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Hyun-Jin Ryu Rumors
"We're in on so many players that we might need two or three teams," joked Dodgers GM Ned Colletti today at the Winter Meetings in Nashville. Colletti says his team has gone from being an afterthought to being the go-to team whether they're involved or not. The latest on the NL West superpower:
- Colletti said he's yet to make offers to any free agents, writes Dylan Hernandez of the L.A. Times. Colletti prefers to "push things to the point that it’s in their court to engage us in a serious negotiation." The Dodgers' GM did see Zack Greinke's agent Casey Close today.
- The Dodgers are talking to 10-12 teams about potential trades, Colletti said (Hernandez reporting).
- The Dodgers have a deadline of 5pm eastern to reach an agreement with South Korean lefty Ryu Hyun-jin, and keep in mind that he would have to take a physical as well. The Dodgers won the right to negotiate with the Scott Boras client for $25.7MM, which would be returned if an agreement cannot be reached. Colletti told Yahoo's Tim Brown and other reporters the two parties are not necessarily on a pace to get a deal done, while Boras said he's yet to receive an offer.
Excel Sports Management now represents Dodgers left-hander Clayton Kershaw, Jon Heyman of CBSSports.com reports. When agent J.D. Smart left Hendricks Sports for Excel earlier this year, Kershaw made the transition too. At the time it wasn’t clear if Smart was bringing Kershaw with him. Agent Casey Close, who oversees Excel’s baseball department, will assist Smart in contract talks for Kershaw.
The Dodgers have expressed interest in reaching a long-term extension with Kershaw. However, Heyman reports that the sides haven’t started discussing a new deal. The left-hander will earn $11MM in 2013 then hit free agency following the 2014 season. He has considerable leverage after winning the 2011 Cy Young award and finishing second in this year’s balloting.
The Dodgers are focused on their contract negotiations with Korean left-hander Hyun-Jin Ryu and on free agent pitchers, Heyman writes. Zack Greinke and Anibal Sanchez are on Los Angeles’ radar and Kyle Lohse could be of interest as well.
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Buster Posey was named the NL MVP today, becoming the first Giant since Barry Bonds in 2004 to capture the leagues highest honor. It was a solid year overall for the NL West when it came to postseason awards, as Clayton Kershaw and Wade Miley each had runner-up finishes in the NL Cy Young and Rookie of the Year races, respectively.
Here's the latest from around the division…
- Scott Boras introduced client Hyun-Jin Ryu to the media (including Dylan Hernandez of the Los Angeles Times) today and compared Ryu to Mark Buehrle in terms of body size and ability. The Dodgers won the rights to the Korean southpaw with a $25.737MM posting bid and have until December 10 to work out a contract, or else Ryu will return to the Korean Baseball Organization. As Hernandez notes, Boras and Ryu were both vague about the likelihood of Ryu signing with L.A., though the Buehrle comparison could be a hint about Boras' contract expectations.
- Janie McCauley of the Associated Press (Twitter link) has the salary breakdown of Jeremy Affeldt's new three-year contract with the Giants. Affeldt receives a $3MM signing bonus and will earn $5MM per season in 2013-15.
- Jason Giambi withdrew his name from consideration to be the Rockies' next hitting coach, and Giambi told Troy Renck of the Denver Post that "it could be a PR nightmare" if the team struggles under new manager Walt Weiss and Giambi (a finalist for the manager's job) is already on the staff. Giambi had said he wanted to keep playing if the Rockies didn't hire him to manage but now admits to Renck that "I have no idea what I am going to do next."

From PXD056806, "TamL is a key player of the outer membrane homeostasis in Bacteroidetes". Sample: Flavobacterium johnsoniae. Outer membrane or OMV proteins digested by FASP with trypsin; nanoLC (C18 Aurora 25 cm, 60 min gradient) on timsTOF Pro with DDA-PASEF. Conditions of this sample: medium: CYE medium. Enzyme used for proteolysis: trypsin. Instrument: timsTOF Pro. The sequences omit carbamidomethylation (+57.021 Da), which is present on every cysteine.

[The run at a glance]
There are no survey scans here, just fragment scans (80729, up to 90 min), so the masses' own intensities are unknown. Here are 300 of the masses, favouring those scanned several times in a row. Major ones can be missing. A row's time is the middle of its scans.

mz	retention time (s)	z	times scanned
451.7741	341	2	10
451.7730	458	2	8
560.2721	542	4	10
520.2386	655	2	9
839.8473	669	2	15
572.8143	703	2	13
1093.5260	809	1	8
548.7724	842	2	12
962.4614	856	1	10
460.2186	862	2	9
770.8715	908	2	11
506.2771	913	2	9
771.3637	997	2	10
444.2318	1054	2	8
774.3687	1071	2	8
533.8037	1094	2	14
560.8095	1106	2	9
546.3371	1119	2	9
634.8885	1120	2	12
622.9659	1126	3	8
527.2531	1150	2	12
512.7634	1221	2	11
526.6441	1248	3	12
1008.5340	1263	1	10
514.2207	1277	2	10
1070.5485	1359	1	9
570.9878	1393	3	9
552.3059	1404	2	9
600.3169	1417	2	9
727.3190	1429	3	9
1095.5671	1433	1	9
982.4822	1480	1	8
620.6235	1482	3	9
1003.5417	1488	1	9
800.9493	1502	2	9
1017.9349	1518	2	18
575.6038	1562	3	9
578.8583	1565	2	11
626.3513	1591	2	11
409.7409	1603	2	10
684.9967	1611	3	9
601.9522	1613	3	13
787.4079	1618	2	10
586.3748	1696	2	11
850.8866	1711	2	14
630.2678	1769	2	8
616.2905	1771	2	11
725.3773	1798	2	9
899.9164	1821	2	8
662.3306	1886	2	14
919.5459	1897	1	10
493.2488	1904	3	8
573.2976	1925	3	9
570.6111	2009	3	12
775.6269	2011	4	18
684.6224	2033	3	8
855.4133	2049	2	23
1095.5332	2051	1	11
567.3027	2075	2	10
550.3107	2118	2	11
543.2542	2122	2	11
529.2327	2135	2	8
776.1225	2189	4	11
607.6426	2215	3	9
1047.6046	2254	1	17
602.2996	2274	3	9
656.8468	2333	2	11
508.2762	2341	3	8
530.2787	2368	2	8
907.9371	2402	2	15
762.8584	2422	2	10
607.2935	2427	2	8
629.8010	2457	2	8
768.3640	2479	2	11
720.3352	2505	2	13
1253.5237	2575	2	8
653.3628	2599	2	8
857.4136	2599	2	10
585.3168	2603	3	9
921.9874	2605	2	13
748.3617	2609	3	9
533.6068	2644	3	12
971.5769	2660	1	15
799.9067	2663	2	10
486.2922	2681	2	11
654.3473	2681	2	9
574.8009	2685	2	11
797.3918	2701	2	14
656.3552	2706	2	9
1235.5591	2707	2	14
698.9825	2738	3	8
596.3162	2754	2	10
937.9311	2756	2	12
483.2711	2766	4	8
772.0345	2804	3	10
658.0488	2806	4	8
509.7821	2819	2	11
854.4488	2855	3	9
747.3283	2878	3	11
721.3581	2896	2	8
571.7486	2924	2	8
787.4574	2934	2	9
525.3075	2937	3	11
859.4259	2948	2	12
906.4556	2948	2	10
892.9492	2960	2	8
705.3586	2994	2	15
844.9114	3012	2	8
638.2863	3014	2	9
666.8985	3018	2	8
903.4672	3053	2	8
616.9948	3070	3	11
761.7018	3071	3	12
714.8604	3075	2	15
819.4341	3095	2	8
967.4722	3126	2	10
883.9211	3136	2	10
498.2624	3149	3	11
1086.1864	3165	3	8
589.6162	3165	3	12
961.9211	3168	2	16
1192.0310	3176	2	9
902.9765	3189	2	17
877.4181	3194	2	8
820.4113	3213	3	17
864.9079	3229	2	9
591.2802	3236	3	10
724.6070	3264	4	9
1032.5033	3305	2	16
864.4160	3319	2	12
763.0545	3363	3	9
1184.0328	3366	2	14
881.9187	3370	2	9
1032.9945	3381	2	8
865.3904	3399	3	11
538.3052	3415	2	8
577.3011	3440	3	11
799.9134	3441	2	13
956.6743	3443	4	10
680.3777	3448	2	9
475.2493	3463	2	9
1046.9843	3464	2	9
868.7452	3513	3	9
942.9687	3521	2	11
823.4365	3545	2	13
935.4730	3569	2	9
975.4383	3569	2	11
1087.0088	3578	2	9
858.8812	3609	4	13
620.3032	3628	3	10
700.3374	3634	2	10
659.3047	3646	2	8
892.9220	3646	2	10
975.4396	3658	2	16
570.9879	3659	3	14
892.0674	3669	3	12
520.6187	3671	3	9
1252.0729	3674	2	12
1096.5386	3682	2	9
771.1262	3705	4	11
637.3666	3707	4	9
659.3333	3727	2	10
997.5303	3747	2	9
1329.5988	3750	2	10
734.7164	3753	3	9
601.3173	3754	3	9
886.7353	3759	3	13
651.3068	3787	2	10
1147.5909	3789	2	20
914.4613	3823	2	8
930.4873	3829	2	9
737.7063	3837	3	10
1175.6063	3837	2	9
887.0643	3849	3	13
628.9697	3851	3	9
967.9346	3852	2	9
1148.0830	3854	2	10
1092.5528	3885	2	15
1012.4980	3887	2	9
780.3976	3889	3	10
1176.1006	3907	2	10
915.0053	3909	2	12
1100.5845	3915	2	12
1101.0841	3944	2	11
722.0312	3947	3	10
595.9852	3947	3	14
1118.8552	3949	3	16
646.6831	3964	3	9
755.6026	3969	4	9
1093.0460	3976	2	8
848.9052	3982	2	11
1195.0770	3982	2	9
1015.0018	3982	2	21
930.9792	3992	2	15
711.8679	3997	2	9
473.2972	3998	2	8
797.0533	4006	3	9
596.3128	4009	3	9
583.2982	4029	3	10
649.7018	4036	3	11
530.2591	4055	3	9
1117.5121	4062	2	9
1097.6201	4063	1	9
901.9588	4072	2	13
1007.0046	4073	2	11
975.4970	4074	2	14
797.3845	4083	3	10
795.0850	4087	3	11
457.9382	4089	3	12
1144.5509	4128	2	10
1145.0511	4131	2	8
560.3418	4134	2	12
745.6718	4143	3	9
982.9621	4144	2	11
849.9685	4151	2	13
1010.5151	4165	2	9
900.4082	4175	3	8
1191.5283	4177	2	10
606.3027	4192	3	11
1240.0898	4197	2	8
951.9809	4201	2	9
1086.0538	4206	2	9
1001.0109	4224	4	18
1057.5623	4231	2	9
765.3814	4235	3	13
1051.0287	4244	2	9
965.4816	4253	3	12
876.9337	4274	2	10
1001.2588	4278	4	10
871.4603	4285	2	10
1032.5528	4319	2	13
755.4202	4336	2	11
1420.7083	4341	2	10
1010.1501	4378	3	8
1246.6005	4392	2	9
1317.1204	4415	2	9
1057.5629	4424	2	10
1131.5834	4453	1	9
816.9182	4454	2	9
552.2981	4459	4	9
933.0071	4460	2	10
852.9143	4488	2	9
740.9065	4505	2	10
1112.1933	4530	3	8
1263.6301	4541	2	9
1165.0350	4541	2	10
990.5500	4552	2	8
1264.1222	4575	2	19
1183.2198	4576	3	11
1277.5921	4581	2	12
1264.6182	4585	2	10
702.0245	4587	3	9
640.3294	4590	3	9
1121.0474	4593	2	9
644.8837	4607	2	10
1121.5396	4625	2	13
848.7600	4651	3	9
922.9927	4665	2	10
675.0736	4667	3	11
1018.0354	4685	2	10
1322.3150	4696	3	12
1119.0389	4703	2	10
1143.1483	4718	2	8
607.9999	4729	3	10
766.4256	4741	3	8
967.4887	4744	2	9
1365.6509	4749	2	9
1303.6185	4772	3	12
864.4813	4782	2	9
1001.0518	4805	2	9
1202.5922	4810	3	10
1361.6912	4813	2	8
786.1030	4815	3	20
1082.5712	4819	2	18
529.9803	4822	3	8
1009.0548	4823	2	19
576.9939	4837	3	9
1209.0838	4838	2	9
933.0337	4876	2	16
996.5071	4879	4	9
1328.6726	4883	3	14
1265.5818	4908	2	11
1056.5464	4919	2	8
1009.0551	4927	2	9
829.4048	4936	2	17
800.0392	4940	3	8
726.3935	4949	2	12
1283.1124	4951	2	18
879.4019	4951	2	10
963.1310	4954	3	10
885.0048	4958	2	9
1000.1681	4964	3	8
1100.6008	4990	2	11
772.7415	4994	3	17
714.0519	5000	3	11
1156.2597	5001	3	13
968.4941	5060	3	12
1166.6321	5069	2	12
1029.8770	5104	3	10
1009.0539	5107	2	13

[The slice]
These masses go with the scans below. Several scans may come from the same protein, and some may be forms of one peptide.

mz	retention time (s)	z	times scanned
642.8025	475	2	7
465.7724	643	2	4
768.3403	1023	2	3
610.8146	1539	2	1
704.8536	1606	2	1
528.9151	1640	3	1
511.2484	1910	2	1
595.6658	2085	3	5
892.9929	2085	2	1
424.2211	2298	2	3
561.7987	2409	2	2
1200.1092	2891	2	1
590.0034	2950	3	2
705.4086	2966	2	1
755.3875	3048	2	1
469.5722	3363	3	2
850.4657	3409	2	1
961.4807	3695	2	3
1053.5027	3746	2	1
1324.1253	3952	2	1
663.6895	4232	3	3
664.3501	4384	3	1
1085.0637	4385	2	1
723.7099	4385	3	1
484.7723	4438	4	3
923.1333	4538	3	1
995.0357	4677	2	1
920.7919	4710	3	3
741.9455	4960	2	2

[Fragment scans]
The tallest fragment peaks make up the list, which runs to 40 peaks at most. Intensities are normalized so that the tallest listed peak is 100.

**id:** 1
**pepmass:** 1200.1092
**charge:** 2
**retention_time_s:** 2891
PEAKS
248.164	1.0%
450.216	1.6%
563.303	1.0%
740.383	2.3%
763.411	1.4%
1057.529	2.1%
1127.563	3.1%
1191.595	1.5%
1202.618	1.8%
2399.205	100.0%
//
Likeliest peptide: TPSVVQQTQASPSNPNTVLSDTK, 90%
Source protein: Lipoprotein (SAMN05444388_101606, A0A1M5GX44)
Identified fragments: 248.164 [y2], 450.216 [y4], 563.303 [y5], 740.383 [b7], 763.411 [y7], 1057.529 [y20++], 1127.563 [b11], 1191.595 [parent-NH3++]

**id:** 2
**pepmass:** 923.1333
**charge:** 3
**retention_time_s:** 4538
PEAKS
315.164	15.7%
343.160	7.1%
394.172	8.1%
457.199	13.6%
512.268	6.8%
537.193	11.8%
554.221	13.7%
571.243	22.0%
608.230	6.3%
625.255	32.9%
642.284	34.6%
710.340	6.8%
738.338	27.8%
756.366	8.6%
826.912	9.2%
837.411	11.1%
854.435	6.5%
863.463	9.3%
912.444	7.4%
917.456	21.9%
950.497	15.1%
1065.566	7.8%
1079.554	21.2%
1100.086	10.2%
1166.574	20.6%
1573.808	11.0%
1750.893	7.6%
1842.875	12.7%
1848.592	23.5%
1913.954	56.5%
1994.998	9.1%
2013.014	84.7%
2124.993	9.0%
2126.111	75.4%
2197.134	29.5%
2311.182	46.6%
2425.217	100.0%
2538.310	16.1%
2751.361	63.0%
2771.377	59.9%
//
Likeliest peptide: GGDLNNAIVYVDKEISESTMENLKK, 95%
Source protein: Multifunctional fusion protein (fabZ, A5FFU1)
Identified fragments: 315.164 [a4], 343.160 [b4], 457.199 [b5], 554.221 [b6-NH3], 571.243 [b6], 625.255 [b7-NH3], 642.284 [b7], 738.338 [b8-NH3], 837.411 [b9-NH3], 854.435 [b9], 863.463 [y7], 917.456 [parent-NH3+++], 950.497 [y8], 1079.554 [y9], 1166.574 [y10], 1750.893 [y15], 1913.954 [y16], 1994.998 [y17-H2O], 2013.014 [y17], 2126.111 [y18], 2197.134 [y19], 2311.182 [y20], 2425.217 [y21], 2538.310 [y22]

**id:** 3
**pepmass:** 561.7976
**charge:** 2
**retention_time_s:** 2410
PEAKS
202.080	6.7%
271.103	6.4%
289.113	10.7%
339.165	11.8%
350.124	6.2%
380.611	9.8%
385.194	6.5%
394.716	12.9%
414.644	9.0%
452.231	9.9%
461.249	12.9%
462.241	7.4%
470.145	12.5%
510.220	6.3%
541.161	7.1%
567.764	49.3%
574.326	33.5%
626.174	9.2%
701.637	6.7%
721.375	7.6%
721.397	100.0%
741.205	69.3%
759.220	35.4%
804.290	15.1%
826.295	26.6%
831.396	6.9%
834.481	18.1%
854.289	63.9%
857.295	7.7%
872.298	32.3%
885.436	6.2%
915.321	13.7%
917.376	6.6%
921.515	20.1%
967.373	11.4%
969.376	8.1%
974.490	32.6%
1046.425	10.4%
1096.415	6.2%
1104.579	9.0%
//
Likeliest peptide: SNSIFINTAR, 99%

- The Rockies have finalized their 2013 coaching staff, reports Patrick Saunders of the Denver Post. Jim Wright, the club's pitching coach in 2002, returns to the job after most recently serving as Colorado's bullpen coach.
The strategic question for the Rays is whether they can get more by being pre-emptive and making a trade with a team that doesn't want to get shut out of a high-priced open market or instead waiting on those teams that do miss out in free agency, writes Marc Topkin of the Tampa Bay Times. Here's more Sunday afternoon linkage..
- Nationals General Manager Mike Rizzo told Jim Bowden of ESPN Radio (via Twitter) that Adam LaRoche is the club's number one priority right now as signing him would help make the rest of the winter easy for them. The first baseman declined the Nats' qualifying offer on Friday.
- While some have wondered if the Orioles could be interested in Rangers second baseman Ian Kinsler, Eduardo A. Encina of The Baltimore Sun doesn't see it happening. For starters, Orioles executive vice president Dan Duquette likes the Orioles' options at second base which include Ryan Flaherty, Brian Roberts, Robert Andino, and the recently-acquired Alexi Casilla.
- A scout in Korea told David Lennon of Newsday (via Twitter) that the teams most aggressive in scouting Hyun-Jin Ryu were the Rangers, Cubs, Tigers, Indians, Blue Jays, Twins, and obviously the Dodgers. The Yankees and Mets were not in on the left-hander.
- New Rockies manager Walt Weiss is expected to be demanding right off the bat in his first foray into the job on a professional level, writes Patrick Saunders of the Denver Post.
Earlier today, the Dodgers made history when they submitted the winning bid on Hyun-Jin Ryu for $25,737,737.33, the largest ever for a South Korean player. Here's more on the Dodgers..
- The Dodgers won't be trading Andre Ethier, so Torii Hunter would need to accept a lesser role if he signed with them, tweets Ken Rosenthal of FOX Sports. The veteran, who is close with both Matt Kemp and Carl Crawford, has interest from nine other clubs including the Tigers, White Sox, Rangers, and Mariners (Twitter link).
- Clayton Kershaw's hip issues won't deter GM Ned Colletti from working out a new deal with Clayton Kershaw, writes Dylan Hernandez of the Los Angeles Times. "I think we'll probably sit down and talk about it once we get past this period of time, the free agent period of time," Colletti said. "We signed him for another year, there's another year after that. That said, if there's a common ground on both sides, it's worth investigating."